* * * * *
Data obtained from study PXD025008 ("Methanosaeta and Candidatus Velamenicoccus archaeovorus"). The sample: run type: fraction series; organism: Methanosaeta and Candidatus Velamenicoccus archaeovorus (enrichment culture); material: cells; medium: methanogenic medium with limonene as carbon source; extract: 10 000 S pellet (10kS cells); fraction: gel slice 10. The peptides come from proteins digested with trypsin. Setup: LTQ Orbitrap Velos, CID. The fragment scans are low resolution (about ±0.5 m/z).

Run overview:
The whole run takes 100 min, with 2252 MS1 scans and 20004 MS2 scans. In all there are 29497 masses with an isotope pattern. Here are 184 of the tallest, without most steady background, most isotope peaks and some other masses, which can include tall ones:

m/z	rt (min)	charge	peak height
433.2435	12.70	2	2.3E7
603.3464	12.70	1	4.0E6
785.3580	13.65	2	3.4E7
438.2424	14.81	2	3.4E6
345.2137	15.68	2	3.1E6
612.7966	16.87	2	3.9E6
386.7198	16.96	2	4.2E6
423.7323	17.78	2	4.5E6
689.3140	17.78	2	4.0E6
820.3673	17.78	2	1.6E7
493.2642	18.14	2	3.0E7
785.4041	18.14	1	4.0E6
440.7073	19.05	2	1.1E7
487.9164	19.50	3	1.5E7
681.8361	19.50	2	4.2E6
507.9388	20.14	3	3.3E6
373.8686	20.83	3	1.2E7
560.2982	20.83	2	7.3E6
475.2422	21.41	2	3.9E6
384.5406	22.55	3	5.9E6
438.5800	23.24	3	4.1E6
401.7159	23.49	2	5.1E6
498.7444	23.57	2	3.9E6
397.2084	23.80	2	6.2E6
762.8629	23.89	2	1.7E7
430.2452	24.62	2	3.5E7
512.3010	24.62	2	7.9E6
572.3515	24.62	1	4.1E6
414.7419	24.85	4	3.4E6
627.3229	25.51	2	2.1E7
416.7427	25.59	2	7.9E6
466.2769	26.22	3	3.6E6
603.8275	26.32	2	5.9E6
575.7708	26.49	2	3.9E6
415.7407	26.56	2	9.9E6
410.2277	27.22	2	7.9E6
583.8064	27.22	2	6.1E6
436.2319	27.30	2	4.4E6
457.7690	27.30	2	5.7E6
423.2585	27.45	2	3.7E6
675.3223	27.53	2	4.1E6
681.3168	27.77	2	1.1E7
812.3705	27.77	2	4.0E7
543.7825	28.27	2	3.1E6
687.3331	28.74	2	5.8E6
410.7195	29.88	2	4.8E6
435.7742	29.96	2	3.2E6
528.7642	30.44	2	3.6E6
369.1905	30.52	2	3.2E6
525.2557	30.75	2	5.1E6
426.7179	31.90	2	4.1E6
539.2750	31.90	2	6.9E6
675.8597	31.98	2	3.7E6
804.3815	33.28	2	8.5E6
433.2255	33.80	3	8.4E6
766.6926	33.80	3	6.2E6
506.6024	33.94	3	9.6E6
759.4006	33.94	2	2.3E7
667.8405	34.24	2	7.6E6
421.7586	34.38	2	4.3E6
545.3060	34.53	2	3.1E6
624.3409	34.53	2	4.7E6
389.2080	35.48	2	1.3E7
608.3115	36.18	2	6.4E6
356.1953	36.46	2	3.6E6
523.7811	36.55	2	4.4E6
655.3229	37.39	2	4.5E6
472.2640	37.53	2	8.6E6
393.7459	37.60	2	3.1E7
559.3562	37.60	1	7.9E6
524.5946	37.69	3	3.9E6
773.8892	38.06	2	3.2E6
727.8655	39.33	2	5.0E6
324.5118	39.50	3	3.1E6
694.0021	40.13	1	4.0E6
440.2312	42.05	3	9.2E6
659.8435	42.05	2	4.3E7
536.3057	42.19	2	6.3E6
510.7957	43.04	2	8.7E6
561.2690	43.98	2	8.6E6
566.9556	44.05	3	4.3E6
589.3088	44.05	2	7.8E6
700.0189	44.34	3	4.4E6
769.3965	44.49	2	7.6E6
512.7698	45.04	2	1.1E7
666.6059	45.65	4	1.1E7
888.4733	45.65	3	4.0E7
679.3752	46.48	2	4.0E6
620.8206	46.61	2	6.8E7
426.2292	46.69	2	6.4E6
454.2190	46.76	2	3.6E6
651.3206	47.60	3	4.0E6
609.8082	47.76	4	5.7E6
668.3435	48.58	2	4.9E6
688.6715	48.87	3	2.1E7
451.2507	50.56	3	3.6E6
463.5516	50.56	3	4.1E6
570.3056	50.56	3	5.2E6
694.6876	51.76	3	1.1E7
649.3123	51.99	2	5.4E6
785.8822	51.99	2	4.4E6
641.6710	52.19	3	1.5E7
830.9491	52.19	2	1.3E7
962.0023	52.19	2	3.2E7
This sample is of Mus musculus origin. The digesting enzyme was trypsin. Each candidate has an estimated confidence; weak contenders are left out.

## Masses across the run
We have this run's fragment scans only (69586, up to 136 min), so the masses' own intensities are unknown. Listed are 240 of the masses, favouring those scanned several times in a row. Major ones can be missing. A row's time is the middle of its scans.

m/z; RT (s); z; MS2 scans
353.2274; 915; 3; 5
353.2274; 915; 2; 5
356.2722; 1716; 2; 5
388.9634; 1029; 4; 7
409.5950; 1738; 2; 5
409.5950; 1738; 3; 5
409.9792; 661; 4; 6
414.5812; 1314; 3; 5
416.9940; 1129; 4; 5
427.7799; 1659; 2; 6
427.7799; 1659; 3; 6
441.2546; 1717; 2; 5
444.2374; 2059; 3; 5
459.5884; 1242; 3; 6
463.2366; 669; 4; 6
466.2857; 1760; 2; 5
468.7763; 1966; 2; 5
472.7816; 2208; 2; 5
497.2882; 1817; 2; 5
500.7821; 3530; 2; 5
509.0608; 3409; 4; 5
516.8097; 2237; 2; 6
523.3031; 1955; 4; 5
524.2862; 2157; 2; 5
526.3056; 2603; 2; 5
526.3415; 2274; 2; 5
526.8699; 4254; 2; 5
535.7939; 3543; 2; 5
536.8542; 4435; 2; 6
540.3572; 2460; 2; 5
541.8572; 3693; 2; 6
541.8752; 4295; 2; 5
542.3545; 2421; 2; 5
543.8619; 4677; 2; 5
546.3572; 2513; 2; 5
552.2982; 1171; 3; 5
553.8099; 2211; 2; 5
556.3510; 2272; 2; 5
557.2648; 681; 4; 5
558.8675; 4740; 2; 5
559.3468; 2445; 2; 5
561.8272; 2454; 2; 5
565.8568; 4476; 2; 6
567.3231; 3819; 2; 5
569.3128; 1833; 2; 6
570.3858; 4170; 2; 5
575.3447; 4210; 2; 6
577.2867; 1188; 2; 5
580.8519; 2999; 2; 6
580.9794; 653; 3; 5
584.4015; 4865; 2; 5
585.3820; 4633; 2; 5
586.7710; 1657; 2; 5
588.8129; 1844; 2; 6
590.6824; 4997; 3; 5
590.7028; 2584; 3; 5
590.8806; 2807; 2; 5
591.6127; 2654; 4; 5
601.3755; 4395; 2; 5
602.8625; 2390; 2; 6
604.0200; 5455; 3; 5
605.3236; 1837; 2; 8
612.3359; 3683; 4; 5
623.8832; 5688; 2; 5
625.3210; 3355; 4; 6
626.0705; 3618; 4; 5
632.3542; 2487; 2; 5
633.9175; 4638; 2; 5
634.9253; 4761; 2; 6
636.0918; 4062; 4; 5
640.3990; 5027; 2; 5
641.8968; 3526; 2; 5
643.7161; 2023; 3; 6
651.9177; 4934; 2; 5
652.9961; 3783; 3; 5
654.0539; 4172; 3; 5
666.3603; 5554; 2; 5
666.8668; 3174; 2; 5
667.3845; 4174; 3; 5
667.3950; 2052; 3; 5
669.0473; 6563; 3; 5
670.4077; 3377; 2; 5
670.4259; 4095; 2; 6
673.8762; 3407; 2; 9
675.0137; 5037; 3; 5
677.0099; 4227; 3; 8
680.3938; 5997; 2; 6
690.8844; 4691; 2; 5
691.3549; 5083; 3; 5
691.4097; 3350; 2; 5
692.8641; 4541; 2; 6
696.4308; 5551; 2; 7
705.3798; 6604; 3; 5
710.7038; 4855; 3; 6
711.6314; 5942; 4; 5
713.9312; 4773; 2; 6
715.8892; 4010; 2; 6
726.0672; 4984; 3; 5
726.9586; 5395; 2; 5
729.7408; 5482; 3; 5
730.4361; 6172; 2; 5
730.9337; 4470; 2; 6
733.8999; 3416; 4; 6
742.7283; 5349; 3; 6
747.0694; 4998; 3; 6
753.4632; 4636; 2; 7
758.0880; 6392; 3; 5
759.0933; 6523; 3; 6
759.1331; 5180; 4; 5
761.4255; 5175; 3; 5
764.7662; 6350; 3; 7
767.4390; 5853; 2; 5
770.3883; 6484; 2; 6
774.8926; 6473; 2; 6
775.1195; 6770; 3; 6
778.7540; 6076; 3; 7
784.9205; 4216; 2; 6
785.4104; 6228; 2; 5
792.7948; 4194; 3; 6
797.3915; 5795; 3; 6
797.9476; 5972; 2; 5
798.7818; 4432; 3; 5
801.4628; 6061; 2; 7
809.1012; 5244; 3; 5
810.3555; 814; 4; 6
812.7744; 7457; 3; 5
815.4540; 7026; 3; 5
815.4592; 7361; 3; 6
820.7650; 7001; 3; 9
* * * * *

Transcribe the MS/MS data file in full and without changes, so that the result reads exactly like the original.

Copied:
Data obtained from study PXD025008 ("Methanosaeta and Candidatus Velamenicoccus archaeovorus"). The sample: run type: fraction series; organism: Methanosaeta and Candidatus Velamenicoccus archaeovorus (enrichment culture); material: cells; medium: methanogenic medium with limonene as carbon source; extract: 10 000 S pellet (10kS cells); fraction: gel slice 10. The peptides come from proteins digested with trypsin. Setup: LTQ Orbitrap Velos, CID. The fragment scans are low resolution (about ±0.5 m/z).

Run overview:
The whole run takes 100 min, with 2252 MS1 scans and 20004 MS2 scans. In all there are 29497 masses with an isotope pattern. Here are 184 of the tallest, without most steady background, most isotope peaks and some other masses, which can include tall ones:

m/z	rt (min)	charge	peak height
433.2435	12.70	2	2.3E7
603.3464	12.70	1	4.0E6
785.3580	13.65	2	3.4E7
438.2424	14.81	2	3.4E6
345.2137	15.68	2	3.1E6
612.7966	16.87	2	3.9E6
386.7198	16.96	2	4.2E6
423.7323	17.78	2	4.5E6
689.3140	17.78	2	4.0E6
820.3673	17.78	2	1.6E7
493.2642	18.14	2	3.0E7
785.4041	18.14	1	4.0E6
440.7073	19.05	2	1.1E7
487.9164	19.50	3	1.5E7
681.8361	19.50	2	4.2E6
507.9388	20.14	3	3.3E6
373.8686	20.83	3	1.2E7
560.2982	20.83	2	7.3E6
475.2422	21.41	2	3.9E6
384.5406	22.55	3	5.9E6
438.5800	23.24	3	4.1E6
401.7159	23.49	2	5.1E6
498.7444	23.57	2	3.9E6
397.2084	23.80	2	6.2E6
762.8629	23.89	2	1.7E7
430.2452	24.62	2	3.5E7
512.3010	24.62	2	7.9E6
572.3515	24.62	1	4.1E6
414.7419	24.85	4	3.4E6
627.3229	25.51	2	2.1E7
416.7427	25.59	2	7.9E6
466.2769	26.22	3	3.6E6
603.8275	26.32	2	5.9E6
575.7708	26.49	2	3.9E6
415.7407	26.56	2	9.9E6
410.2277	27.22	2	7.9E6
583.8064	27.22	2	6.1E6
436.2319	27.30	2	4.4E6
457.7690	27.30	2	5.7E6
423.2585	27.45	2	3.7E6
675.3223	27.53	2	4.1E6
681.3168	27.77	2	1.1E7
812.3705	27.77	2	4.0E7
543.7825	28.27	2	3.1E6
687.3331	28.74	2	5.8E6
410.7195	29.88	2	4.8E6
435.7742	29.96	2	3.2E6
528.7642	30.44	2	3.6E6
369.1905	30.52	2	3.2E6
525.2557	30.75	2	5.1E6
426.7179	31.90	2	4.1E6
539.2750	31.90	2	6.9E6
675.8597	31.98	2	3.7E6
804.3815	33.28	2	8.5E6
433.2255	33.80	3	8.4E6
766.6926	33.80	3	6.2E6
506.6024	33.94	3	9.6E6
759.4006	33.94	2	2.3E7
667.8405	34.24	2	7.6E6
421.7586	34.38	2	4.3E6
545.3060	34.53	2	3.1E6
624.3409	34.53	2	4.7E6
389.2080	35.48	2	1.3E7
608.3115	36.18	2	6.4E6
356.1953	36.46	2	3.6E6
523.7811	36.55	2	4.4E6
655.3229	37.39	2	4.5E6
472.2640	37.53	2	8.6E6
393.7459	37.60	2	3.1E7
559.3562	37.60	1	7.9E6
524.5946	37.69	3	3.9E6
773.8892	38.06	2	3.2E6
727.8655	39.33	2	5.0E6
324.5118	39.50	3	3.1E6
694.0021	40.13	1	4.0E6
440.2312	42.05	3	9.2E6
659.8435	42.05	2	4.3E7
536.3057	42.19	2	6.3E6
510.7957	43.04	2	8.7E6
561.2690	43.98	2	8.6E6
566.9556	44.05	3	4.3E6
589.3088	44.05	2	7.8E6
700.0189	44.34	3	4.4E6
769.3965	44.49	2	7.6E6
512.7698	45.04	2	1.1E7
666.6059	45.65	4	1.1E7
888.4733	45.65	3	4.0E7
679.3752	46.48	2	4.0E6
620.8206	46.61	2	6.8E7
426.2292	46.69	2	6.4E6
454.2190	46.76	2	3.6E6
651.3206	47.60	3	4.0E6
609.8082	47.76	4	5.7E6
668.3435	48.58	2	4.9E6
688.6715	48.87	3	2.1E7
451.2507	50.56	3	3.6E6
463.5516	50.56	3	4.1E6
570.3056	50.56	3	5.2E6
694.6876	51.76	3	1.1E7
649.3123	51.99	2	5.4E6
785.8822	51.99	2	4.4E6
641.6710	52.19	3	1.5E7
830.9491	52.19	2	1.3E7
962.0023	52.19	2	3.2E7
This sample is of Mus musculus origin. The digesting enzyme was trypsin. Each candidate has an estimated confidence; weak contenders are left out.

## Masses across the run
We have this run's fragment scans only (69586, up to 136 min), so the masses' own intensities are unknown. Listed are 240 of the masses, favouring those scanned several times in a row. Major ones can be missing. A row's time is the middle of its scans.

m/z; RT (s); z; MS2 scans
353.2274; 915; 3; 5
353.2274; 915; 2; 5
356.2722; 1716; 2; 5
388.9634; 1029; 4; 7
409.5950; 1738; 2; 5
409.5950; 1738; 3; 5
409.9792; 661; 4; 6
414.5812; 1314; 3; 5
416.9940; 1129; 4; 5
427.7799; 1659; 2; 6
427.7799; 1659; 3; 6
441.2546; 1717; 2; 5
444.2374; 2059; 3; 5
459.5884; 1242; 3; 6
463.2366; 669; 4; 6
466.2857; 1760; 2; 5
468.7763; 1966; 2; 5
472.7816; 2208; 2; 5
497.2882; 1817; 2; 5
500.7821; 3530; 2; 5
509.0608; 3409; 4; 5
516.8097; 2237; 2; 6
523.3031; 1955; 4; 5
524.2862; 2157; 2; 5
526.3056; 2603; 2; 5
526.3415; 2274; 2; 5
526.8699; 4254; 2; 5
535.7939; 3543; 2; 5
536.8542; 4435; 2; 6
540.3572; 2460; 2; 5
541.8572; 3693; 2; 6
541.8752; 4295; 2; 5
542.3545; 2421; 2; 5
543.8619; 4677; 2; 5
546.3572; 2513; 2; 5
552.2982; 1171; 3; 5
553.8099; 2211; 2; 5
556.3510; 2272; 2; 5
557.2648; 681; 4; 5
558.8675; 4740; 2; 5
559.3468; 2445; 2; 5
561.8272; 2454; 2; 5
565.8568; 4476; 2; 6
567.3231; 3819; 2; 5
569.3128; 1833; 2; 6
570.3858; 4170; 2; 5
575.3447; 4210; 2; 6
577.2867; 1188; 2; 5
580.8519; 2999; 2; 6
580.9794; 653; 3; 5
584.4015; 4865; 2; 5
585.3820; 4633; 2; 5
586.7710; 1657; 2; 5
588.8129; 1844; 2; 6
590.6824; 4997; 3; 5
590.7028; 2584; 3; 5
590.8806; 2807; 2; 5
591.6127; 2654; 4; 5
601.3755; 4395; 2; 5
602.8625; 2390; 2; 6
604.0200; 5455; 3; 5
605.3236; 1837; 2; 8
612.3359; 3683; 4; 5
623.8832; 5688; 2; 5
625.3210; 3355; 4; 6
626.0705; 3618; 4; 5
632.3542; 2487; 2; 5
633.9175; 4638; 2; 5
634.9253; 4761; 2; 6
636.0918; 4062; 4; 5
640.3990; 5027; 2; 5
641.8968; 3526; 2; 5
643.7161; 2023; 3; 6
651.9177; 4934; 2; 5
652.9961; 3783; 3; 5
654.0539; 4172; 3; 5
666.3603; 5554; 2; 5
666.8668; 3174; 2; 5
667.3845; 4174; 3; 5
667.3950; 2052; 3; 5
669.0473; 6563; 3; 5
670.4077; 3377; 2; 5
670.4259; 4095; 2; 6
673.8762; 3407; 2; 9
675.0137; 5037; 3; 5
677.0099; 4227; 3; 8
680.3938; 5997; 2; 6
690.8844; 4691; 2; 5
691.3549; 5083; 3; 5
691.4097; 3350; 2; 5
692.8641; 4541; 2; 6
696.4308; 5551; 2; 7
705.3798; 6604; 3; 5
710.7038; 4855; 3; 6
711.6314; 5942; 4; 5
713.9312; 4773; 2; 6
715.8892; 4010; 2; 6
726.0672; 4984; 3; 5
726.9586; 5395; 2; 5
729.7408; 5482; 3; 5
730.4361; 6172; 2; 5
730.9337; 4470; 2; 6
733.8999; 3416; 4; 6
742.7283; 5349; 3; 6
747.0694; 4998; 3; 6
753.4632; 4636; 2; 7
758.0880; 6392; 3; 5
759.0933; 6523; 3; 6
759.1331; 5180; 4; 5
761.4255; 5175; 3; 5
764.7662; 6350; 3; 7
767.4390; 5853; 2; 5
770.3883; 6484; 2; 6
774.8926; 6473; 2; 6
775.1195; 6770; 3; 6
778.7540; 6076; 3; 7
784.9205; 4216; 2; 6
785.4104; 6228; 2; 5
792.7948; 4194; 3; 6
797.3915; 5795; 3; 6
797.9476; 5972; 2; 5
798.7818; 4432; 3; 5
801.4628; 6061; 2; 7
809.1012; 5244; 3; 5
810.3555; 814; 4; 6
812.7744; 7457; 3; 5
815.4540; 7026; 3; 5
815.4592; 7361; 3; 6
820.7650; 7001; 3; 9